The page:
2 minute read

Not that it matters a tremendous lot but just because it is a big pet-peeve of mine I want to differentiate between a real memory-leak and high memory usage.

A memory leak is when you used some memory and lost the pointer to the allocation so you can no longer de-allocate that memory. If you still have a pointer to it, you have high-memory usage, which might be just as bad in terms of what happens to the process but still different. Just to make things simple I’ll use the term memory leak for both of these from now on…

I like to think of solving performance and memory leak issues like peeling an onion. You take away one layer at a time, starting with the most obvious one, and then you define a limit where you determine that the problem is resolved.

There are two types of memory leaks, the gradual memory leak (where memory continuously grows at approximately the same rate) and the sudden memory jump. You troubleshoot them approximately the same way, except for in the latter case you also try to figure out if something out of the ordinary happened at the time of the jump, such as extreme load on the server etc.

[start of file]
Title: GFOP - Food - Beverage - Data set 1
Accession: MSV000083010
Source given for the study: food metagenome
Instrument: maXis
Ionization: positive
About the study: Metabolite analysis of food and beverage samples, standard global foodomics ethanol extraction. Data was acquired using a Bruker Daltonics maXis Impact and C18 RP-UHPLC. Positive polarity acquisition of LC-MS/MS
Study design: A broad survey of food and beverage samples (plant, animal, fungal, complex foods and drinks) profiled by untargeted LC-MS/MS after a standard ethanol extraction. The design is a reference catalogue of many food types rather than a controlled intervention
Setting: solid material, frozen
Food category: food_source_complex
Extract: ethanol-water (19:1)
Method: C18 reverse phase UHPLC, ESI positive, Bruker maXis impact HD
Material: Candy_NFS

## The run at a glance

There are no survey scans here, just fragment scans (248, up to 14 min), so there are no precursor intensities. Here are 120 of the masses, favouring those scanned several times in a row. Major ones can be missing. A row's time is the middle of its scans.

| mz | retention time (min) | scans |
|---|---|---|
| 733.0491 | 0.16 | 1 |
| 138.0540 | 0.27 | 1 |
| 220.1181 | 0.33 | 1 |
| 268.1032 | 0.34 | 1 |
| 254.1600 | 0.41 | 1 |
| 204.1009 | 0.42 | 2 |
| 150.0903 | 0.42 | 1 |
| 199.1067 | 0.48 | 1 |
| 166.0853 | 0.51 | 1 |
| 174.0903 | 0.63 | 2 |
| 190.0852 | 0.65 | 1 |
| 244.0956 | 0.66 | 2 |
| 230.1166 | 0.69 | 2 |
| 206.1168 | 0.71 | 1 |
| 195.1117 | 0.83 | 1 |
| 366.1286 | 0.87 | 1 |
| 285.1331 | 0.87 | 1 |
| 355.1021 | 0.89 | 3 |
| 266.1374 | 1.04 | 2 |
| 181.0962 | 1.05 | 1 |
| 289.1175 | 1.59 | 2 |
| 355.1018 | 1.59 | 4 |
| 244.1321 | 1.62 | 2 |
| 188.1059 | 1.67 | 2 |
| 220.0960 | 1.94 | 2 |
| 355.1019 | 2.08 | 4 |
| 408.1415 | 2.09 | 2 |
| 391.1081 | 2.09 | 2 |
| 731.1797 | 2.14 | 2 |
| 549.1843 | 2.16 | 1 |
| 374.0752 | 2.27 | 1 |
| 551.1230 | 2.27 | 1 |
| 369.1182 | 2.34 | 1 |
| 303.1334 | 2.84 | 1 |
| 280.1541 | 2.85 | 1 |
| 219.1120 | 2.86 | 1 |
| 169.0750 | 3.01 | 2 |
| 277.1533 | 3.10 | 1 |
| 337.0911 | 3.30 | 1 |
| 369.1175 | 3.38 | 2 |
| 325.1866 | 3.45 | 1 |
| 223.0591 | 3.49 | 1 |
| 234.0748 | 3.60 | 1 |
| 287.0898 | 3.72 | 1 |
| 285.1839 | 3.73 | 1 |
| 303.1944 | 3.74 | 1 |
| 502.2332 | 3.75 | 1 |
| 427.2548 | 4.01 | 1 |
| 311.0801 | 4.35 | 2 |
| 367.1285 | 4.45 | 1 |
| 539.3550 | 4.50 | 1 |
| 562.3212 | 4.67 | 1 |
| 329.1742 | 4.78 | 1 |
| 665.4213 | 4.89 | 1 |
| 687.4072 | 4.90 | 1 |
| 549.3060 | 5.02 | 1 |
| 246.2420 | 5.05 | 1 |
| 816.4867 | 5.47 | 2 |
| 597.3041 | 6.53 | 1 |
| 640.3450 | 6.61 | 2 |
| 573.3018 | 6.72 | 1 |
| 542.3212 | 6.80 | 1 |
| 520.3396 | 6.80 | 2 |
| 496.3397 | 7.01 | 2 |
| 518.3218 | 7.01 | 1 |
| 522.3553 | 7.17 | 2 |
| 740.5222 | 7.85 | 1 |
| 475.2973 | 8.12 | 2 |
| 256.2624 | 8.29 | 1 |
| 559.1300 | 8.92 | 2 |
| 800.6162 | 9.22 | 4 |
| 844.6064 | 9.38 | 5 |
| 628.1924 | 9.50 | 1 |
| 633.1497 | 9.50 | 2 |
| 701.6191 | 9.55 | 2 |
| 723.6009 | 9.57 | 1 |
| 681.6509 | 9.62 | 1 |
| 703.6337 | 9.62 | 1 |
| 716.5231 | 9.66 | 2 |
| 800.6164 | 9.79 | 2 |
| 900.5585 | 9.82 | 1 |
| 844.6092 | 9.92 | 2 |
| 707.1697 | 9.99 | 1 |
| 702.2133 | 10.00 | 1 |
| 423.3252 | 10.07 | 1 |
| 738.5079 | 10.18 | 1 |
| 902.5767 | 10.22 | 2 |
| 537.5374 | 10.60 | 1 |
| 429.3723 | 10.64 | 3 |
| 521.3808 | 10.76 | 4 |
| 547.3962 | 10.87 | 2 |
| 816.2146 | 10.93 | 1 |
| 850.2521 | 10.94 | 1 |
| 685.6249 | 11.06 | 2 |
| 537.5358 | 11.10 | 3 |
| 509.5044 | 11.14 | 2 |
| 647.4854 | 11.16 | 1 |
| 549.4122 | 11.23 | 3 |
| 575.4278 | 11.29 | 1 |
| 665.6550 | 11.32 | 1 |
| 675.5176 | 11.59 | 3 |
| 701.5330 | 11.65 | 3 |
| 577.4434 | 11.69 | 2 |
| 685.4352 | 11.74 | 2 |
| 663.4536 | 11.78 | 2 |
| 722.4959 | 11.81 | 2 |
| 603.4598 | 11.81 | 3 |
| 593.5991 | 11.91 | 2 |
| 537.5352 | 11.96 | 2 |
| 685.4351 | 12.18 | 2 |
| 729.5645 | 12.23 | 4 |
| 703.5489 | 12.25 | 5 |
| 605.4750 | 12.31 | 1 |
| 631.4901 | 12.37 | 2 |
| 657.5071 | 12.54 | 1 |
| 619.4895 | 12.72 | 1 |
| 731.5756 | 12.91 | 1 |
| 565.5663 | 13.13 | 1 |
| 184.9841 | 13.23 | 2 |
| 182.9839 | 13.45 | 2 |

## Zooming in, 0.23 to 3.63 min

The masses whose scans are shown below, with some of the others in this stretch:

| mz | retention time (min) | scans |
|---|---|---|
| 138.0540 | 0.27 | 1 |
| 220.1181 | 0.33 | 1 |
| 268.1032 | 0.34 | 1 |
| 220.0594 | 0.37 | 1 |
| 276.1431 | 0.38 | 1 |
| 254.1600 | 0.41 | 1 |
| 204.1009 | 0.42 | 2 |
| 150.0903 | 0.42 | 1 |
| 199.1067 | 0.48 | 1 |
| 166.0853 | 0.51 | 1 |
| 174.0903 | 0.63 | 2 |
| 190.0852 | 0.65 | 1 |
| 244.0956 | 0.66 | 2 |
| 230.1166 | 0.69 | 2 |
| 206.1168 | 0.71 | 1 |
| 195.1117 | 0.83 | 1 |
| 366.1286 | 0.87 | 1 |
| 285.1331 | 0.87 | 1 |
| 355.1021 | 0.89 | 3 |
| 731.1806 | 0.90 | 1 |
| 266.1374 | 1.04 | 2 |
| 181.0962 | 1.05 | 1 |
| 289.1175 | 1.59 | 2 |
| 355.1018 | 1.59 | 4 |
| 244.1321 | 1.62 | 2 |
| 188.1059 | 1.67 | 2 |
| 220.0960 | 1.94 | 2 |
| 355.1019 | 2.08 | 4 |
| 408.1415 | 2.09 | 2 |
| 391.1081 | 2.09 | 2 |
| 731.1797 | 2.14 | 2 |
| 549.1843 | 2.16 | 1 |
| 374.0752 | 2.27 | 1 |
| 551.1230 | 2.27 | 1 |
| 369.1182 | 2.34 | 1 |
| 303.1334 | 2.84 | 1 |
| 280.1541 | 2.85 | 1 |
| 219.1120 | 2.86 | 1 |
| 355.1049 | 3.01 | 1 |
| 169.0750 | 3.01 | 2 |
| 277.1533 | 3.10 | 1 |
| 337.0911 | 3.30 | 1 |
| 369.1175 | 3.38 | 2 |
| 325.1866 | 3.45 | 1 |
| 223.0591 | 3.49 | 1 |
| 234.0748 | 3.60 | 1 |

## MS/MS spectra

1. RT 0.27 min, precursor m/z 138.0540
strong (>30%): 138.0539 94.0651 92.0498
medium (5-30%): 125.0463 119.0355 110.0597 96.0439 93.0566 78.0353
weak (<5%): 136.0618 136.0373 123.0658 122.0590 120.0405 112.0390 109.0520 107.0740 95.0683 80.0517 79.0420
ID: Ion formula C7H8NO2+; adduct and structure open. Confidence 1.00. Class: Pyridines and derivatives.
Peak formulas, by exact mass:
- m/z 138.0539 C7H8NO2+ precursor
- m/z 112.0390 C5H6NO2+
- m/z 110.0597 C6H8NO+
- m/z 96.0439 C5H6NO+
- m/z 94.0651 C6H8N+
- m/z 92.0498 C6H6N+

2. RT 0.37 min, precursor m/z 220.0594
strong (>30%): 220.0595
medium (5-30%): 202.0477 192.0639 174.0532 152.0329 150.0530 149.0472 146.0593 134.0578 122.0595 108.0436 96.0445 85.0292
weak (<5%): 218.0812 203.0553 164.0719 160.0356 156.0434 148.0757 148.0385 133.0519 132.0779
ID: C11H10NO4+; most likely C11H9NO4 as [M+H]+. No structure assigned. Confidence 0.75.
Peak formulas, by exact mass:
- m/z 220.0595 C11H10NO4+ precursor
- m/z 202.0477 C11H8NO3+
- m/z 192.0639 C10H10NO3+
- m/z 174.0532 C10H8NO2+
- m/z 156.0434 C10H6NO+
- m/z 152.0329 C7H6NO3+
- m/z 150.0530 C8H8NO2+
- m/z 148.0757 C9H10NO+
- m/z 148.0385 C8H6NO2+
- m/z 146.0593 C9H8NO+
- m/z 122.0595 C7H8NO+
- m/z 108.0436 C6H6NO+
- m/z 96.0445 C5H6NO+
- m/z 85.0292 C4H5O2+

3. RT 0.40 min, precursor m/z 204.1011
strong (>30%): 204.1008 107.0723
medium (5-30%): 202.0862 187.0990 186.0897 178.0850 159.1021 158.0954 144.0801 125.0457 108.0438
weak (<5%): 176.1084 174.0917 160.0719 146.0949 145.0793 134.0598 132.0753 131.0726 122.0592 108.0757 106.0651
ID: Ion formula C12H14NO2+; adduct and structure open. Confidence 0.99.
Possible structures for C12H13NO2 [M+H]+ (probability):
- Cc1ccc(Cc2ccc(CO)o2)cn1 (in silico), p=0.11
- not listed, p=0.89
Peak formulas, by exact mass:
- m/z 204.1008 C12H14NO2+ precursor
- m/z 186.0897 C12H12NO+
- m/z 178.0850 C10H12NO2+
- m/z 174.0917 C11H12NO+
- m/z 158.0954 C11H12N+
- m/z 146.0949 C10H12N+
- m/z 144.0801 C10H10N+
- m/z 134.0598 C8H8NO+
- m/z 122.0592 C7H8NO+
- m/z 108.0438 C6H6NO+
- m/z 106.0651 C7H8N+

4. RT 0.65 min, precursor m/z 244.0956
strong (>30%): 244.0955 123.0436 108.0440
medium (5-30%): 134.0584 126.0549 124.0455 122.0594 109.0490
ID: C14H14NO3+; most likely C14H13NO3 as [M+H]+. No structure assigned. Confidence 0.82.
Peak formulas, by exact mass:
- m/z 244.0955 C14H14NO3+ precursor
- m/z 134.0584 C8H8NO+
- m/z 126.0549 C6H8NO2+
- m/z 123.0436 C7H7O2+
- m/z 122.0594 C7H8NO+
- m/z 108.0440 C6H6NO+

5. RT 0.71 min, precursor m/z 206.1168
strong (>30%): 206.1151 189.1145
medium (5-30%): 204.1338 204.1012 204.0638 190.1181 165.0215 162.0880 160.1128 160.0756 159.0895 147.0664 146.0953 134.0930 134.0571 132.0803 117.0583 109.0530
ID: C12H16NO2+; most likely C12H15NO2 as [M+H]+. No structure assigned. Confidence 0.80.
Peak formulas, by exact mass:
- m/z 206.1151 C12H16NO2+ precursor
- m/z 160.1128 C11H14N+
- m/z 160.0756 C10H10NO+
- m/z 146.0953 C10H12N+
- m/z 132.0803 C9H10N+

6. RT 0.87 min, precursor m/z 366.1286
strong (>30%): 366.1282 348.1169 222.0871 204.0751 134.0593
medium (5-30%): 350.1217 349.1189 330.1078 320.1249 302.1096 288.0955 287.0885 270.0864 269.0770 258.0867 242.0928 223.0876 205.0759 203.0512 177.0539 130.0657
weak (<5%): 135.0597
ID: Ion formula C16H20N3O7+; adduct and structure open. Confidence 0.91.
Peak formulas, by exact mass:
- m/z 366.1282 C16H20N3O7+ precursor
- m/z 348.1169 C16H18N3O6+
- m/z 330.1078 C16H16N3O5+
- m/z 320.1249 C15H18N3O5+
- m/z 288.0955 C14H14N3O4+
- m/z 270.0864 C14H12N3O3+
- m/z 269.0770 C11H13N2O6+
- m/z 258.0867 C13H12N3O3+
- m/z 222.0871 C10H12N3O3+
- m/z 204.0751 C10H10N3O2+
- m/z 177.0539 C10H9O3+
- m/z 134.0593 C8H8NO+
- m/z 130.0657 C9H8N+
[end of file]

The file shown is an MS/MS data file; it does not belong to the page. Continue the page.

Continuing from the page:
So where are you leaking? As I mentioned in my previous post the process’ memory space contains a few different types of “objects” such as threads, manged object heaps, managed loader heap, native heaps, dlls, and virtual allocations, so a good place to start is by running a performance monitor log with the following counters.

  • Process/Virtual Bytes
  • Process/Private Bytes
  • .net CLR Memory/# Bytes in all Heaps
  • .net CLR Memory/% Time in GC
  • .net CLR Memory/Large Object Heap size
  • .net CLR Loading/Bytes in Loader Heap
  • .net CLR Loading/Current Assemblies

The main thing to look for is if private bytes grow at approximately the same rate as virtual bytes and if # Bytes in all Heaps seem to follow the same curve.

If the private bytes keep increasing but # Bytes in all Heaps do not, you’re likely looking at a native memory leak (i.e. you are leaking in a COM component or similar) but if # Bytes in all heaps increase at the same rate as private bytes your leak is likely in managed code.

Much the same way, if you see a steady increase of virtual bytes but your private bytes stay pretty steady, your application probably has a problem where it is reserving a lot of virtual memory that it’s not using.

Bytes in Loader Heap and Current Assemblies should stay fairly constant once the process has started up and all app domains are loaded. If this keeps continuously increasing it is very probable that you have an assembly leak. I will write more about this later but for now, if it is an asp.net application, check that debug=false in all web.configs and that you are not running into one of the following issues.

So now you know approximately where you are leaking, the next step is to find out why and I will talk more about this in future posts but knowing the “where” is a big step.